Calcutta, Dec. 16: Industry is happy to be rid of the burden of power subsidy, but warned that this reformist step would not bear fruit unless accompanied by higher efficiency level at the producer’s end.
The West Bengal Electricity Regulatory Commission today announced a single tariff for all consumers, ending subsidisation of one section by another, leaving it to the state government to choose if it would like to pick up the bill itself.
There was also criticism of the commission for discontinuing the subsidy in one fell sweep, instead of in phases, but the strongest reaction came from the All Bengal Electricity Consumers’ Association, which decided to call a strike in January.
Sanjit Biswas, general secretary of the association, said: “Ninety per cent of the 18 lakh CESC consumers (in Calcutta and Howrah) will be affected. The state government has the power under law to issue a directive against this order and stop it. Instead, the government has taken the decision to move the high court to prolong the process.”
The association will meet chief minister Buddhadeb Bhattacharjee on December 30 and if he fails to take a step, it will call a strike.
Speaking for industry, Nazib Arif, secretary-general of the Indian Chambers of Commerce, said: “In the infrastructure sector, there has to be a proper user charge for quality service. Industry had been asking for this for quite some time. Moreover, it is not justifiable that industry will bear the burden of subsidy for an infinite period of time.”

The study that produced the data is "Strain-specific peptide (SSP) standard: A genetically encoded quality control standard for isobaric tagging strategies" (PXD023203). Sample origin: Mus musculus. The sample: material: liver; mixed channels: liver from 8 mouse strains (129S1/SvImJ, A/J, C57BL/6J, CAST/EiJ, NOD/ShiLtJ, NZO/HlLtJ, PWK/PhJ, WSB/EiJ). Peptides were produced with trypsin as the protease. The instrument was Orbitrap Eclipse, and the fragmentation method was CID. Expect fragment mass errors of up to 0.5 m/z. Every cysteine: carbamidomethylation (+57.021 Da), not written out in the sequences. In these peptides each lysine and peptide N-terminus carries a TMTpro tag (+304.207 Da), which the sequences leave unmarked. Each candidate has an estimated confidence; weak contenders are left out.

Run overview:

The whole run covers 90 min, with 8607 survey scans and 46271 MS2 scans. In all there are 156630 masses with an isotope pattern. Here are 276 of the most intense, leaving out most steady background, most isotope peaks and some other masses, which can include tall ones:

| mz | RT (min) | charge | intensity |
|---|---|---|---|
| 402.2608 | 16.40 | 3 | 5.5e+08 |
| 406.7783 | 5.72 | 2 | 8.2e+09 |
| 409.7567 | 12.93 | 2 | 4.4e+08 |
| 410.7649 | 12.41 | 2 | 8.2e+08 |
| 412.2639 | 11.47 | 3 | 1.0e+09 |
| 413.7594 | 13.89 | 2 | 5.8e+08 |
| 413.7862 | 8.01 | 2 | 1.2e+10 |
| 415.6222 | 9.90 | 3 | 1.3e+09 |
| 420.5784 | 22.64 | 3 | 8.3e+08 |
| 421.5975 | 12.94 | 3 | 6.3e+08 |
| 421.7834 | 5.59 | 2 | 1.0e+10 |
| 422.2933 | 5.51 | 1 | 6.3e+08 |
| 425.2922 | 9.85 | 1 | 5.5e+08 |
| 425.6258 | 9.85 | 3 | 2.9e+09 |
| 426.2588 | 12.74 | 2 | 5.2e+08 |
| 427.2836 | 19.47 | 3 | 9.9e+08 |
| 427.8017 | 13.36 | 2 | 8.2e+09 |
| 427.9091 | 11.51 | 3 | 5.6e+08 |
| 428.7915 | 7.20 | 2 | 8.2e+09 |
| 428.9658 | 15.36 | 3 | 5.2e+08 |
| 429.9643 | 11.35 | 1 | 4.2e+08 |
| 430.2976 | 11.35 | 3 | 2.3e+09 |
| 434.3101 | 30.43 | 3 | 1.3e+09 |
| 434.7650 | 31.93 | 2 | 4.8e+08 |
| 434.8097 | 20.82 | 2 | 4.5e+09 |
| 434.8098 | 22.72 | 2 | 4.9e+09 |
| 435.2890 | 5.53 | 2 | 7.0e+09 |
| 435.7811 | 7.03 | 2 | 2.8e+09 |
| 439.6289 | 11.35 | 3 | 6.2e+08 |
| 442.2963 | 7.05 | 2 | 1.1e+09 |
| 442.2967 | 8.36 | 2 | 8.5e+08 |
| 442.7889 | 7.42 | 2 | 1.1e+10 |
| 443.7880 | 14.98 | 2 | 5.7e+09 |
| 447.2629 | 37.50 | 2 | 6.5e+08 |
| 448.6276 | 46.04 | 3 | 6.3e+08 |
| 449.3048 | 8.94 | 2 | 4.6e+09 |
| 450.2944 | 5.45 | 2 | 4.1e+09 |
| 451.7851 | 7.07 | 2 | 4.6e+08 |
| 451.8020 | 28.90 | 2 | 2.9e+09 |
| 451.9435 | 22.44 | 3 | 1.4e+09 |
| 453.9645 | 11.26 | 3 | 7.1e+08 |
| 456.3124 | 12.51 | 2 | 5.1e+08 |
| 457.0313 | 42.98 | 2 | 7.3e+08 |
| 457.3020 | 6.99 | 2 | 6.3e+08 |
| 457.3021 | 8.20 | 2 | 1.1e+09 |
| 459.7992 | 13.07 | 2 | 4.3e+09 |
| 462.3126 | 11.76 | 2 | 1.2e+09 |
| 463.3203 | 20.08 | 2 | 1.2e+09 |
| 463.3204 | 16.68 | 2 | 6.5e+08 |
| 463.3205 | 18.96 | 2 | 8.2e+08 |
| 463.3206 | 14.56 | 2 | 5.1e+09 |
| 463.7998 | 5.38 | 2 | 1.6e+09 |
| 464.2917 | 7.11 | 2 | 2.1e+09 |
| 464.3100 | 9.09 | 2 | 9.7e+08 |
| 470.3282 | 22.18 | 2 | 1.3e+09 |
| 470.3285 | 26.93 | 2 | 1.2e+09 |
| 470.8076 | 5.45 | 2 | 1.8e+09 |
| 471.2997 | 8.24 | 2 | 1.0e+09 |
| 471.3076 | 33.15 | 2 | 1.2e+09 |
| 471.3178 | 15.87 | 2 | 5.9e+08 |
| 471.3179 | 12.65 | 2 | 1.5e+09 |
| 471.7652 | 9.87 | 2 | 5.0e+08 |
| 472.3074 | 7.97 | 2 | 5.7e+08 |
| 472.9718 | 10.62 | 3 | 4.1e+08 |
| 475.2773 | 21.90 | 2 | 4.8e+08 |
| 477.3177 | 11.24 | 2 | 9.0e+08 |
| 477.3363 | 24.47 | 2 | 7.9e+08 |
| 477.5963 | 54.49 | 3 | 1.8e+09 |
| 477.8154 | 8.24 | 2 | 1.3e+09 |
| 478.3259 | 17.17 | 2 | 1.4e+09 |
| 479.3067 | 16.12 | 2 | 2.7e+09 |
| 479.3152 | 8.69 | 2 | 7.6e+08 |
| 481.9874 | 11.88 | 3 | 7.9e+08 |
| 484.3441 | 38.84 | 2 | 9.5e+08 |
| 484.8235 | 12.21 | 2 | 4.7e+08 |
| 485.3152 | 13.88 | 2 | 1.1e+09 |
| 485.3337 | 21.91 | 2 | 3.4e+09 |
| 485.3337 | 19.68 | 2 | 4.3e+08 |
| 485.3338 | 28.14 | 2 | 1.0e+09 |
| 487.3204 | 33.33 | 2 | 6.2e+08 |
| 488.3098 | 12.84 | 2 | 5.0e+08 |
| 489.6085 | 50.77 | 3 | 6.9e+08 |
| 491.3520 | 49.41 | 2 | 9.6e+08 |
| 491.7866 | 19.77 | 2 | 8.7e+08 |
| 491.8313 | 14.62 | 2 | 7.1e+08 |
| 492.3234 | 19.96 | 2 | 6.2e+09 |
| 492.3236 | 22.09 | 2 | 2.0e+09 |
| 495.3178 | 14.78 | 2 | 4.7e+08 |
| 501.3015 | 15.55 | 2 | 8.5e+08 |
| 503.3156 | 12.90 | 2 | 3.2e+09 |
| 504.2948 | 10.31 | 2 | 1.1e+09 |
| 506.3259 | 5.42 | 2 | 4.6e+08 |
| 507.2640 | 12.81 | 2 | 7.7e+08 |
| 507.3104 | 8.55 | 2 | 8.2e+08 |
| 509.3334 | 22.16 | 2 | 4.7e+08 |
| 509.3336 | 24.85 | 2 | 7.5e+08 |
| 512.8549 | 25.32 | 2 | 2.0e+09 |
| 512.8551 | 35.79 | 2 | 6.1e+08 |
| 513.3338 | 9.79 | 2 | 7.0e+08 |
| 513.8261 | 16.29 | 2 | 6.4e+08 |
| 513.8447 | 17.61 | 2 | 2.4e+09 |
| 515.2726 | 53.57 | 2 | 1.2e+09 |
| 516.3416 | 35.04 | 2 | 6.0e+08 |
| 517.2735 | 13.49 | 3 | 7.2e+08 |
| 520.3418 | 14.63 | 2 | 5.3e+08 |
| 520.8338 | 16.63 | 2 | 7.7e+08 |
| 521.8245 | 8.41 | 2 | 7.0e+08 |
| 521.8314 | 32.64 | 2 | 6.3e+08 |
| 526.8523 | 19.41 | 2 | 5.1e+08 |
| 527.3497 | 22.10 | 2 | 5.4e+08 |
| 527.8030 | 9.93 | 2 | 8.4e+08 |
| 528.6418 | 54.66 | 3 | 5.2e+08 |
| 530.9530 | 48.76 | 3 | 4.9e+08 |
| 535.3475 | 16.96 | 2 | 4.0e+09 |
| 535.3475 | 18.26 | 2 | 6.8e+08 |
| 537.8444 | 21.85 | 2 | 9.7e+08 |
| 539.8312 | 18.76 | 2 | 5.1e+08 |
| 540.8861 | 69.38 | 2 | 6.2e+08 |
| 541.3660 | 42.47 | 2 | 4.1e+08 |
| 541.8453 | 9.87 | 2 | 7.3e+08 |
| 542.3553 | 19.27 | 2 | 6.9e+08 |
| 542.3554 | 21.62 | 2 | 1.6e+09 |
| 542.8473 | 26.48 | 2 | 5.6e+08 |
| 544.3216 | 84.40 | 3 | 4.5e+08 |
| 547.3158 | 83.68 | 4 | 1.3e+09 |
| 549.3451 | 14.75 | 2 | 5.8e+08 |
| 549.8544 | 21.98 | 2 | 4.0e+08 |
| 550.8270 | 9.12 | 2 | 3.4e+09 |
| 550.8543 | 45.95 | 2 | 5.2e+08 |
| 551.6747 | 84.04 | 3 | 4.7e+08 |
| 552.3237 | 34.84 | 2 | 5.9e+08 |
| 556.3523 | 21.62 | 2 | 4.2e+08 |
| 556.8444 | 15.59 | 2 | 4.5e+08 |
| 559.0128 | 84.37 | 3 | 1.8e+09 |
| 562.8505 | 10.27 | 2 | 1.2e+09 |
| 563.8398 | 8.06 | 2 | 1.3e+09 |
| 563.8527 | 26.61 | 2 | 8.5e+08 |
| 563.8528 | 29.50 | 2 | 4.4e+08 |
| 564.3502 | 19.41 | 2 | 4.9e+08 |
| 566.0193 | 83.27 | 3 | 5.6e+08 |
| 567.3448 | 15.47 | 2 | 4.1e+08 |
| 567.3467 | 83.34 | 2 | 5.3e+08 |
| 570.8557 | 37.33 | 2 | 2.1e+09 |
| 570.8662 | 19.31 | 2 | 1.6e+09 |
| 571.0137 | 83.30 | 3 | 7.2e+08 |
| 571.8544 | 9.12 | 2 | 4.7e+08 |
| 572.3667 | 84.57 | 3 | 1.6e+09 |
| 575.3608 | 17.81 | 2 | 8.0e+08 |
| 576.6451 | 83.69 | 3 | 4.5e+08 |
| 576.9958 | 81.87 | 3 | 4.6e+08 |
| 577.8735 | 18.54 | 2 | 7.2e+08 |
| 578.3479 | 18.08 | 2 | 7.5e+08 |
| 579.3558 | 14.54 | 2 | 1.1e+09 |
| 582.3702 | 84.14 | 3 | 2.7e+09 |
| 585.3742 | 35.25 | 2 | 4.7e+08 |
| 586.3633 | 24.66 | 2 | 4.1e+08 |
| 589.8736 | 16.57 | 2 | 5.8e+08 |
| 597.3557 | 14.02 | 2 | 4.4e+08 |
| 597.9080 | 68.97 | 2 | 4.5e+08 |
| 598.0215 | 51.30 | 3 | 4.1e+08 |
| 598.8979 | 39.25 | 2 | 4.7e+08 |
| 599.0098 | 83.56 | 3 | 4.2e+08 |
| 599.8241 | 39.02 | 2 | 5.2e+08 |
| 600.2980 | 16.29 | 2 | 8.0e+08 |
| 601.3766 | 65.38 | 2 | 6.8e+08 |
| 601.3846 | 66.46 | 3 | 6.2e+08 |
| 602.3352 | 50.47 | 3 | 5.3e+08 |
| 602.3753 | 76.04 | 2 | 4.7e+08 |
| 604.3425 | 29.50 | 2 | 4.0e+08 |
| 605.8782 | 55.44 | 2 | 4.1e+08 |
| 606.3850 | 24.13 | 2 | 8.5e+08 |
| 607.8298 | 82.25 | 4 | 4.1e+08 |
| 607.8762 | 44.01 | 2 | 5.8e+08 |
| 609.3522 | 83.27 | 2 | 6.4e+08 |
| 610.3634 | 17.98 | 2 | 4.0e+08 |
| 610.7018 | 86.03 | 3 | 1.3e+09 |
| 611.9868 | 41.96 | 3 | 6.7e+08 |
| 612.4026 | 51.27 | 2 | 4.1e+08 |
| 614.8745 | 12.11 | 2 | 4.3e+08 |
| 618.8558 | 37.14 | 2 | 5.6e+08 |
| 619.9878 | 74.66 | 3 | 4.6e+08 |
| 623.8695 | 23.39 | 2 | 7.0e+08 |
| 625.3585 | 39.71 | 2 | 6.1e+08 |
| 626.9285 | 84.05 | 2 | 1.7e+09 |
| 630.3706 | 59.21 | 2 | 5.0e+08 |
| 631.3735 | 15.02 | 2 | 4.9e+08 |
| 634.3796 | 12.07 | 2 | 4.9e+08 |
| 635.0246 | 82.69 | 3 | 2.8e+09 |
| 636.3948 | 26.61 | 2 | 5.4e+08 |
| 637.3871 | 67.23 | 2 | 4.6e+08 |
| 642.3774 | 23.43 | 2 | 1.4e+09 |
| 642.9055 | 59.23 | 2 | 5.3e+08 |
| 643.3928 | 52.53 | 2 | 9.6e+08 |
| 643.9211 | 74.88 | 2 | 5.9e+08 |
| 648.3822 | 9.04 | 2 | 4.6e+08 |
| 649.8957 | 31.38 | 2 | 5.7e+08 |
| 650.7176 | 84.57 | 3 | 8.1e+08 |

But he emphasised that the cost of power should be linked to the efficiency level of power plants. “Increasing tariff for one section or reducing it for another will not solve the problem. Pilferage of power should be tackled properly. In the agriculture sector, there is huge pilferage, which should be curbed immediately,” he added.
State electricity board officials said they, too, would now appeal for an end to cross-subsidy. “We have a huge number of Lokdeep and Kutirjyoti category (highly subsidised) consumers. If the subsidy is removed, the government has to decide what has to be done with this huge number of people,” they said.
For industrial consumers, the regulatory commission has introduced a system of rewards and penalties.
For instance, if consumption does not reach at least 20 per cent of the demand contracted with the supplier in a month, the consumer will be penalised at a rate of 20 paise per unit for the shortfall from the 20 per cent level.
Similarly, if consumption is over 80 per cent of the demand contracted, the consumer will get a rebate of 20 paise per unit on the excess consumption. But it must be less than the contracted level. Any consumption above that will attract a penalty of 1 per cent of the total bill. Besides, this higher level of consumption will be treated as the demand contracted.
The power supplier will be penalised if it fails to maintain at least 90 per cent availability. Each drop of 2 per cent or part thereof from this 90 per cent level will call for compensation to the consumer at the rate of 1 per cent of the net energy bill.
The single tariff announced today brings to an end a plethora of rates for various consumers.
The slab-system offered lower rates at lower consumption levels, but not everyone is happy with its withdrawal. “The slabs have been abolished, which is not acceptable to us,” said a senior official of Bharat Chamber of Commerce.
The chamber was a party when the commission moved the Supreme Court against Calcutta High Court’s order, which allowed CESC to bill consumers at a higher rate than what was fixed by it.